The Elliott School of International Affairs is turning to a government agency official to fill a faculty position for the second time this year.
The chair of the U.S. Nuclear Regulatory Commission, Allison Macfarlane, is the second big name to land a teaching position in the Elliott School, following the former chair of the National Intelligence Council. She will take over the Center for International Science and Technology Policy and the school’s master’s program in the same field.
Macfarlane has led the federal agency since 2012, but said in an interview that “academia has always been my home.” She said she hopes to work with faculty members across schools, including those in the energy law program, but will wait until she is settled in before determining which areas in the policy center she wants to grow.
“I think I’m going to have more of an energy focus and more of a nuclear focus,” she said. “There are a lot of folks around the University that I want to collaborate with and make this a good interdisciplinary center.”
Macfarlane will also teach a seminar-style graduate course, “Energy and Society,” in the spring. She called the topic one of the world’s most pressing issues.
“I’m looking forward to training a new cohort of young people and doing research and expanding my own horizons,” she said.
Research on nuclear weapons and energy are not new to the Elliott School. Both the Institute for Security and Conflict Studies and the Sigur Center for Asian Studies are working on projects in those topics, and a new graduate program in nuclear energy policy began this fall.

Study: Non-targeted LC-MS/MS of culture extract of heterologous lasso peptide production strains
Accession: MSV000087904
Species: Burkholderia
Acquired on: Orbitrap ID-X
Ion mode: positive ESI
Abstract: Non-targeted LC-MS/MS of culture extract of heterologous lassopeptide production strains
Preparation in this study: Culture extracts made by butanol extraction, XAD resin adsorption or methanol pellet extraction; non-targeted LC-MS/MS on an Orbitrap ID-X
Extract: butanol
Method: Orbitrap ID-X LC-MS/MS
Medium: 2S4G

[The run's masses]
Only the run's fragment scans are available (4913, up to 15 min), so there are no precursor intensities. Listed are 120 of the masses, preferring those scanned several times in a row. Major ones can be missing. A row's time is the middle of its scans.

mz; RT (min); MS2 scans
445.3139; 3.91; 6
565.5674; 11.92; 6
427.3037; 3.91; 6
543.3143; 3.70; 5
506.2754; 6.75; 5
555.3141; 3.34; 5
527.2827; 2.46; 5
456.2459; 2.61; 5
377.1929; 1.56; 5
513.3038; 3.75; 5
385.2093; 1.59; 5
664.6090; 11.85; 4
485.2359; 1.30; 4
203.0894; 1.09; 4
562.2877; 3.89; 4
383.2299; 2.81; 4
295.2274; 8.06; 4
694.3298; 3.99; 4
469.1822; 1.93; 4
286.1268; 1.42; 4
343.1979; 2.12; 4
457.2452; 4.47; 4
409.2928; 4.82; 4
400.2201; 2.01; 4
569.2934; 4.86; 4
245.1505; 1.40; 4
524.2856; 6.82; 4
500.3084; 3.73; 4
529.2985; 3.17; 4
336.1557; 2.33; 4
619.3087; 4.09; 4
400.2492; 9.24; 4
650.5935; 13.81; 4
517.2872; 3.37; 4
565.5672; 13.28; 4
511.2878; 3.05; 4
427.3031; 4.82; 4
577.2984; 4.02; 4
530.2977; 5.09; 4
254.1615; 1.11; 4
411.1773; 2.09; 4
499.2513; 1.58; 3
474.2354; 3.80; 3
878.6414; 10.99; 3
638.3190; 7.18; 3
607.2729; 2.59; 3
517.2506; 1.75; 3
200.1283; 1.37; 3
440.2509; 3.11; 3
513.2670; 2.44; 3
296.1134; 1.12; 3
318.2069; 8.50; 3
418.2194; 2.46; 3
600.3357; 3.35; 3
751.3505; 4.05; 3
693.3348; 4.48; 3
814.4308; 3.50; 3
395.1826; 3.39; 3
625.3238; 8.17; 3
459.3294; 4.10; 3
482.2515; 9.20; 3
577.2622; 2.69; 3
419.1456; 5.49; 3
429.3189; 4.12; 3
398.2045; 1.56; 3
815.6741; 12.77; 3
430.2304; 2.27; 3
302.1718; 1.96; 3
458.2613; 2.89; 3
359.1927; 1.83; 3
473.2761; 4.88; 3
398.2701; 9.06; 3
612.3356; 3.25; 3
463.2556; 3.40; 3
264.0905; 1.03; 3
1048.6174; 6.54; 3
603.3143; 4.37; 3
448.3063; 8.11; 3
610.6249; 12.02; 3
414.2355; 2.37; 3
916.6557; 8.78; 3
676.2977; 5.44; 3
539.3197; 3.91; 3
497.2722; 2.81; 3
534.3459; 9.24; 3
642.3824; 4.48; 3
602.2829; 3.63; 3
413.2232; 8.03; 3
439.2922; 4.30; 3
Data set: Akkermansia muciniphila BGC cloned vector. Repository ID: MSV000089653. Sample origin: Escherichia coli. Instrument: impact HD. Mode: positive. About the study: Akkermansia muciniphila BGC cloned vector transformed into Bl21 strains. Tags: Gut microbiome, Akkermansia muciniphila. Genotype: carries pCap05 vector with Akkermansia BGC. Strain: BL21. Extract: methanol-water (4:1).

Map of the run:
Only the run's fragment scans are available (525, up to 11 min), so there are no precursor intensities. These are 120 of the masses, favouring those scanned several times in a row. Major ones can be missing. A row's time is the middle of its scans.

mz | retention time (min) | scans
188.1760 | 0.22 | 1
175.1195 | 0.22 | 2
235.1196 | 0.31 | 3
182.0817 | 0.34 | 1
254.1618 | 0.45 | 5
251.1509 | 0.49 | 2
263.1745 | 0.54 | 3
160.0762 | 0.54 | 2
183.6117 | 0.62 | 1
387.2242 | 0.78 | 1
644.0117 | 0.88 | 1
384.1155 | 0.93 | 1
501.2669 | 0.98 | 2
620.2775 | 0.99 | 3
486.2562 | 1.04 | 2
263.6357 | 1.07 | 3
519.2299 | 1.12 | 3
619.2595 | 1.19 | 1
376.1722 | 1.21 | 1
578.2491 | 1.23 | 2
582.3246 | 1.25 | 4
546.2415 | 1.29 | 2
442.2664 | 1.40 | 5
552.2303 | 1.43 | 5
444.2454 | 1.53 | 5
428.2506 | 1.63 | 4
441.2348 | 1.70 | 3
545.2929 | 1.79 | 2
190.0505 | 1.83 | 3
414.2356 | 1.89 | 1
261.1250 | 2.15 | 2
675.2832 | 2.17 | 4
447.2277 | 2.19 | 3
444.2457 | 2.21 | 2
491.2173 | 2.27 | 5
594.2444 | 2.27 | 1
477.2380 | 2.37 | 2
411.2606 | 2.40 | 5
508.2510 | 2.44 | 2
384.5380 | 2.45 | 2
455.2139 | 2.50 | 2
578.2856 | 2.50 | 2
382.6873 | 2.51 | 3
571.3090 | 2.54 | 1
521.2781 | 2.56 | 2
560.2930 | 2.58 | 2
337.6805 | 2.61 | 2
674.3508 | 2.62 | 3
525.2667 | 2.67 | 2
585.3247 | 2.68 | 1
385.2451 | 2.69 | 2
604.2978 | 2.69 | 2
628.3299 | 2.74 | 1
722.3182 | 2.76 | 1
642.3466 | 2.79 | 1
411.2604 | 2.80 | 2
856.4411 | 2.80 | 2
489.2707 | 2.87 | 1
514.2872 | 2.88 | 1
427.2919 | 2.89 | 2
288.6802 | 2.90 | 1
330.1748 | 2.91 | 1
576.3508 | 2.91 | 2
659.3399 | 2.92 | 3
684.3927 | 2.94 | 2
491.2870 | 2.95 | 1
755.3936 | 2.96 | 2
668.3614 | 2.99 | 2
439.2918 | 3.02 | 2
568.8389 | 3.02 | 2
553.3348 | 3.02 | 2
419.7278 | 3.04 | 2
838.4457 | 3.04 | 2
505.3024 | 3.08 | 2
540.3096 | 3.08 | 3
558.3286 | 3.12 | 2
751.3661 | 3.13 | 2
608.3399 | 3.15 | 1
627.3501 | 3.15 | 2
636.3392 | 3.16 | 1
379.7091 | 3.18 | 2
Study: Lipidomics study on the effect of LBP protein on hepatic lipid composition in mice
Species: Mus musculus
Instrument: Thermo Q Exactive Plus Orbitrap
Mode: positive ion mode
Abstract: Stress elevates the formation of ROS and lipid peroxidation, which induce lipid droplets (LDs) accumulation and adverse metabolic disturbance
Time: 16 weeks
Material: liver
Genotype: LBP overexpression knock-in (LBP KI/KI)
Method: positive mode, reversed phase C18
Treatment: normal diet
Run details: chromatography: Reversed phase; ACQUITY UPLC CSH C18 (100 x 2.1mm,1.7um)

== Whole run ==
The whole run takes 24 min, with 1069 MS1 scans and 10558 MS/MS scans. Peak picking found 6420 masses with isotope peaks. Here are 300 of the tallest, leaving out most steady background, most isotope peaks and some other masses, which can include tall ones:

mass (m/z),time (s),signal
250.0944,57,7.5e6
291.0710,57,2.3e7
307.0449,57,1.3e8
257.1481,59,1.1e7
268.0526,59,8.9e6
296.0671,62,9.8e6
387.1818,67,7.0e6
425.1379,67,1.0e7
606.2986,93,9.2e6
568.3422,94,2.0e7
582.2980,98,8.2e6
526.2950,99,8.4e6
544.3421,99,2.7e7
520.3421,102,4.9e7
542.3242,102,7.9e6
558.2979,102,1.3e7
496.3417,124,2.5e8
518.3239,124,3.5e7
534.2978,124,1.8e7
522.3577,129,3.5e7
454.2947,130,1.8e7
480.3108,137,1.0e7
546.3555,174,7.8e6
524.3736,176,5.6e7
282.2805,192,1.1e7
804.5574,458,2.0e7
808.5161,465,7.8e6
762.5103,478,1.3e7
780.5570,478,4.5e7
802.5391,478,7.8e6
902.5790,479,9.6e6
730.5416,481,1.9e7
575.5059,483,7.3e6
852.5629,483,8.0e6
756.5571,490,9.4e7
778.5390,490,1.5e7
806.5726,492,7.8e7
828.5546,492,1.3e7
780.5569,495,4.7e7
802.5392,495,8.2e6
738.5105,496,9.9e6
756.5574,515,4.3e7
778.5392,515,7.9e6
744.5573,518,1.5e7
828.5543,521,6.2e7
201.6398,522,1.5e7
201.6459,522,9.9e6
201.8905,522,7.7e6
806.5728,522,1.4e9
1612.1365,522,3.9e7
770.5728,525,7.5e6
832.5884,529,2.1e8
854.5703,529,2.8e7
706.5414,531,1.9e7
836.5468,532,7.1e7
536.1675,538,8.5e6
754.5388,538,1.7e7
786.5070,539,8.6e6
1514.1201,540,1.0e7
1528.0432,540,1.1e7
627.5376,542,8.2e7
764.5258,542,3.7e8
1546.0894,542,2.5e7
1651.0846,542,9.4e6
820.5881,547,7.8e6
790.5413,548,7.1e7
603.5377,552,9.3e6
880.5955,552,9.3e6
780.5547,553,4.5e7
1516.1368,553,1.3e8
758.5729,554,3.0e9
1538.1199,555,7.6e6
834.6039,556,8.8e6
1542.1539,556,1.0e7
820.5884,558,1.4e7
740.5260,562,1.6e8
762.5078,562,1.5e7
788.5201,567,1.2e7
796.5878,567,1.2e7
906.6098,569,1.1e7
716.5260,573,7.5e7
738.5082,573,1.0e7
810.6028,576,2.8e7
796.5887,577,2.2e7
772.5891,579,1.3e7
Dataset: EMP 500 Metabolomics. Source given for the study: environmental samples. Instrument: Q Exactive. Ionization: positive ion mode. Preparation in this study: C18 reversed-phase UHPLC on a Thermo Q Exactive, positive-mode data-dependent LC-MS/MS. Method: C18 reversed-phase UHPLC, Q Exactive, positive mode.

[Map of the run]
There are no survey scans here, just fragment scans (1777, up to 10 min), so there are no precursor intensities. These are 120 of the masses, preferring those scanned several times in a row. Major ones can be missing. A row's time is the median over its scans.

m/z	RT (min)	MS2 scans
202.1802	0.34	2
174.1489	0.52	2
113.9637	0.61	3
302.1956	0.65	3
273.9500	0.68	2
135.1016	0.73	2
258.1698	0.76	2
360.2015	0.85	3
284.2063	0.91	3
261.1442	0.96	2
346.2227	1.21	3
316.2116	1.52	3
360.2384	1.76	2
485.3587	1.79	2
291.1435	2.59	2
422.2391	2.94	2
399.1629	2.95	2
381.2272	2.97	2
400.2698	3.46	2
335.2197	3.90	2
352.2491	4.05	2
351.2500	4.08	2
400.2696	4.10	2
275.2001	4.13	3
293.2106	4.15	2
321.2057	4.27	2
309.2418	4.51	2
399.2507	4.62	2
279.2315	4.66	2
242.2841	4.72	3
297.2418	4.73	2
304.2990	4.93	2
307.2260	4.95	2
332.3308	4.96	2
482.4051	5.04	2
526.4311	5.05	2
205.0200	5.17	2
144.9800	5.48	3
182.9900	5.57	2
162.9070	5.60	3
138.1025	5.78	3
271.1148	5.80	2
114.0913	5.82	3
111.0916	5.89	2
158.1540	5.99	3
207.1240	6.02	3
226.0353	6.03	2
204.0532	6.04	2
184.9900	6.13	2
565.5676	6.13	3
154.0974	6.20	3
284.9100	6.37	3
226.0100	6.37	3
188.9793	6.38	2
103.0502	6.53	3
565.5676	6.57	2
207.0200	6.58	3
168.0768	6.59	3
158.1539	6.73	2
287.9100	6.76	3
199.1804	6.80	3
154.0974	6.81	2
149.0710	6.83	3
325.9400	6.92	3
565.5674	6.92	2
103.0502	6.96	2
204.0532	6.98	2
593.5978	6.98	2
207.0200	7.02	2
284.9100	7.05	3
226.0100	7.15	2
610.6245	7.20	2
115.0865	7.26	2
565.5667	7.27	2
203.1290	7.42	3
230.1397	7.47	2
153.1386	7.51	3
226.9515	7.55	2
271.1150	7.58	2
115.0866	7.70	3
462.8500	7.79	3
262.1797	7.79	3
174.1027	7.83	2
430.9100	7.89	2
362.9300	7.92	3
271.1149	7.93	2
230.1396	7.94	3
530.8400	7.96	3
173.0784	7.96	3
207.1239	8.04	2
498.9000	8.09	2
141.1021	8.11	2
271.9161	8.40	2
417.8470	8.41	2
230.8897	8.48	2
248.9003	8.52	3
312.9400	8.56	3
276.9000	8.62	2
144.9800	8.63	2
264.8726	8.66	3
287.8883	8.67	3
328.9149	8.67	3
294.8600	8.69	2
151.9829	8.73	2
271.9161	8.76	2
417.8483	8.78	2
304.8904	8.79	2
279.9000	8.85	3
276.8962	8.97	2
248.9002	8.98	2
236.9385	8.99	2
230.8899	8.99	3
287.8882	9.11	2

The Elliott School has held more than 100 events related to energy studies since the launch of the Nuclear Policy Talks series in 2009. Macfarlane presented at the school as a part of the project in spring 2012.
Henry Hertzfeld, the deputy director of the Center for International Science and Technology Policy, said Macfarlane’s background in nuclear energy will help expand the center, which had been chaired by the head of the Space Policy Institute, Scott Pace.
“Her expertise in nuclear regulation and nuclear security, both very sensitive and very interesting topics, are something that we haven’t done here before,” Hertzfeld said. “She offers a different perspective, another type of expertise in the field.”
The international affairs school is known for attracting names from top D.C. think tanks and other policy forums, and at least four recent hires across GW have come from government agencies.
Kathy Merrigan, the former deputy secretary for the Department of Agriculture, was named the executive director of the University’s Sustainability Initiative in February, and Esther Brimmer, a former assistant secretary of state, joined the Elliott School faculty last summer.
A professor-turned-federal-appointee, Christopher Kojm ended his term as the chair of the National Intelligence Council and returned to teach at Elliott in August.
Kojm worked on the Obama administration transition team in 2008 before he was appointed to the NIC for five years. He said he was happy to return to teaching students about policy, rather than creating the policy himself.
“I also worked with some of the very most capable analysts in the United States government, and seeing how they carried out their work,” Kojm said. “Trying to impart those examples into the academic setting I think is very important.”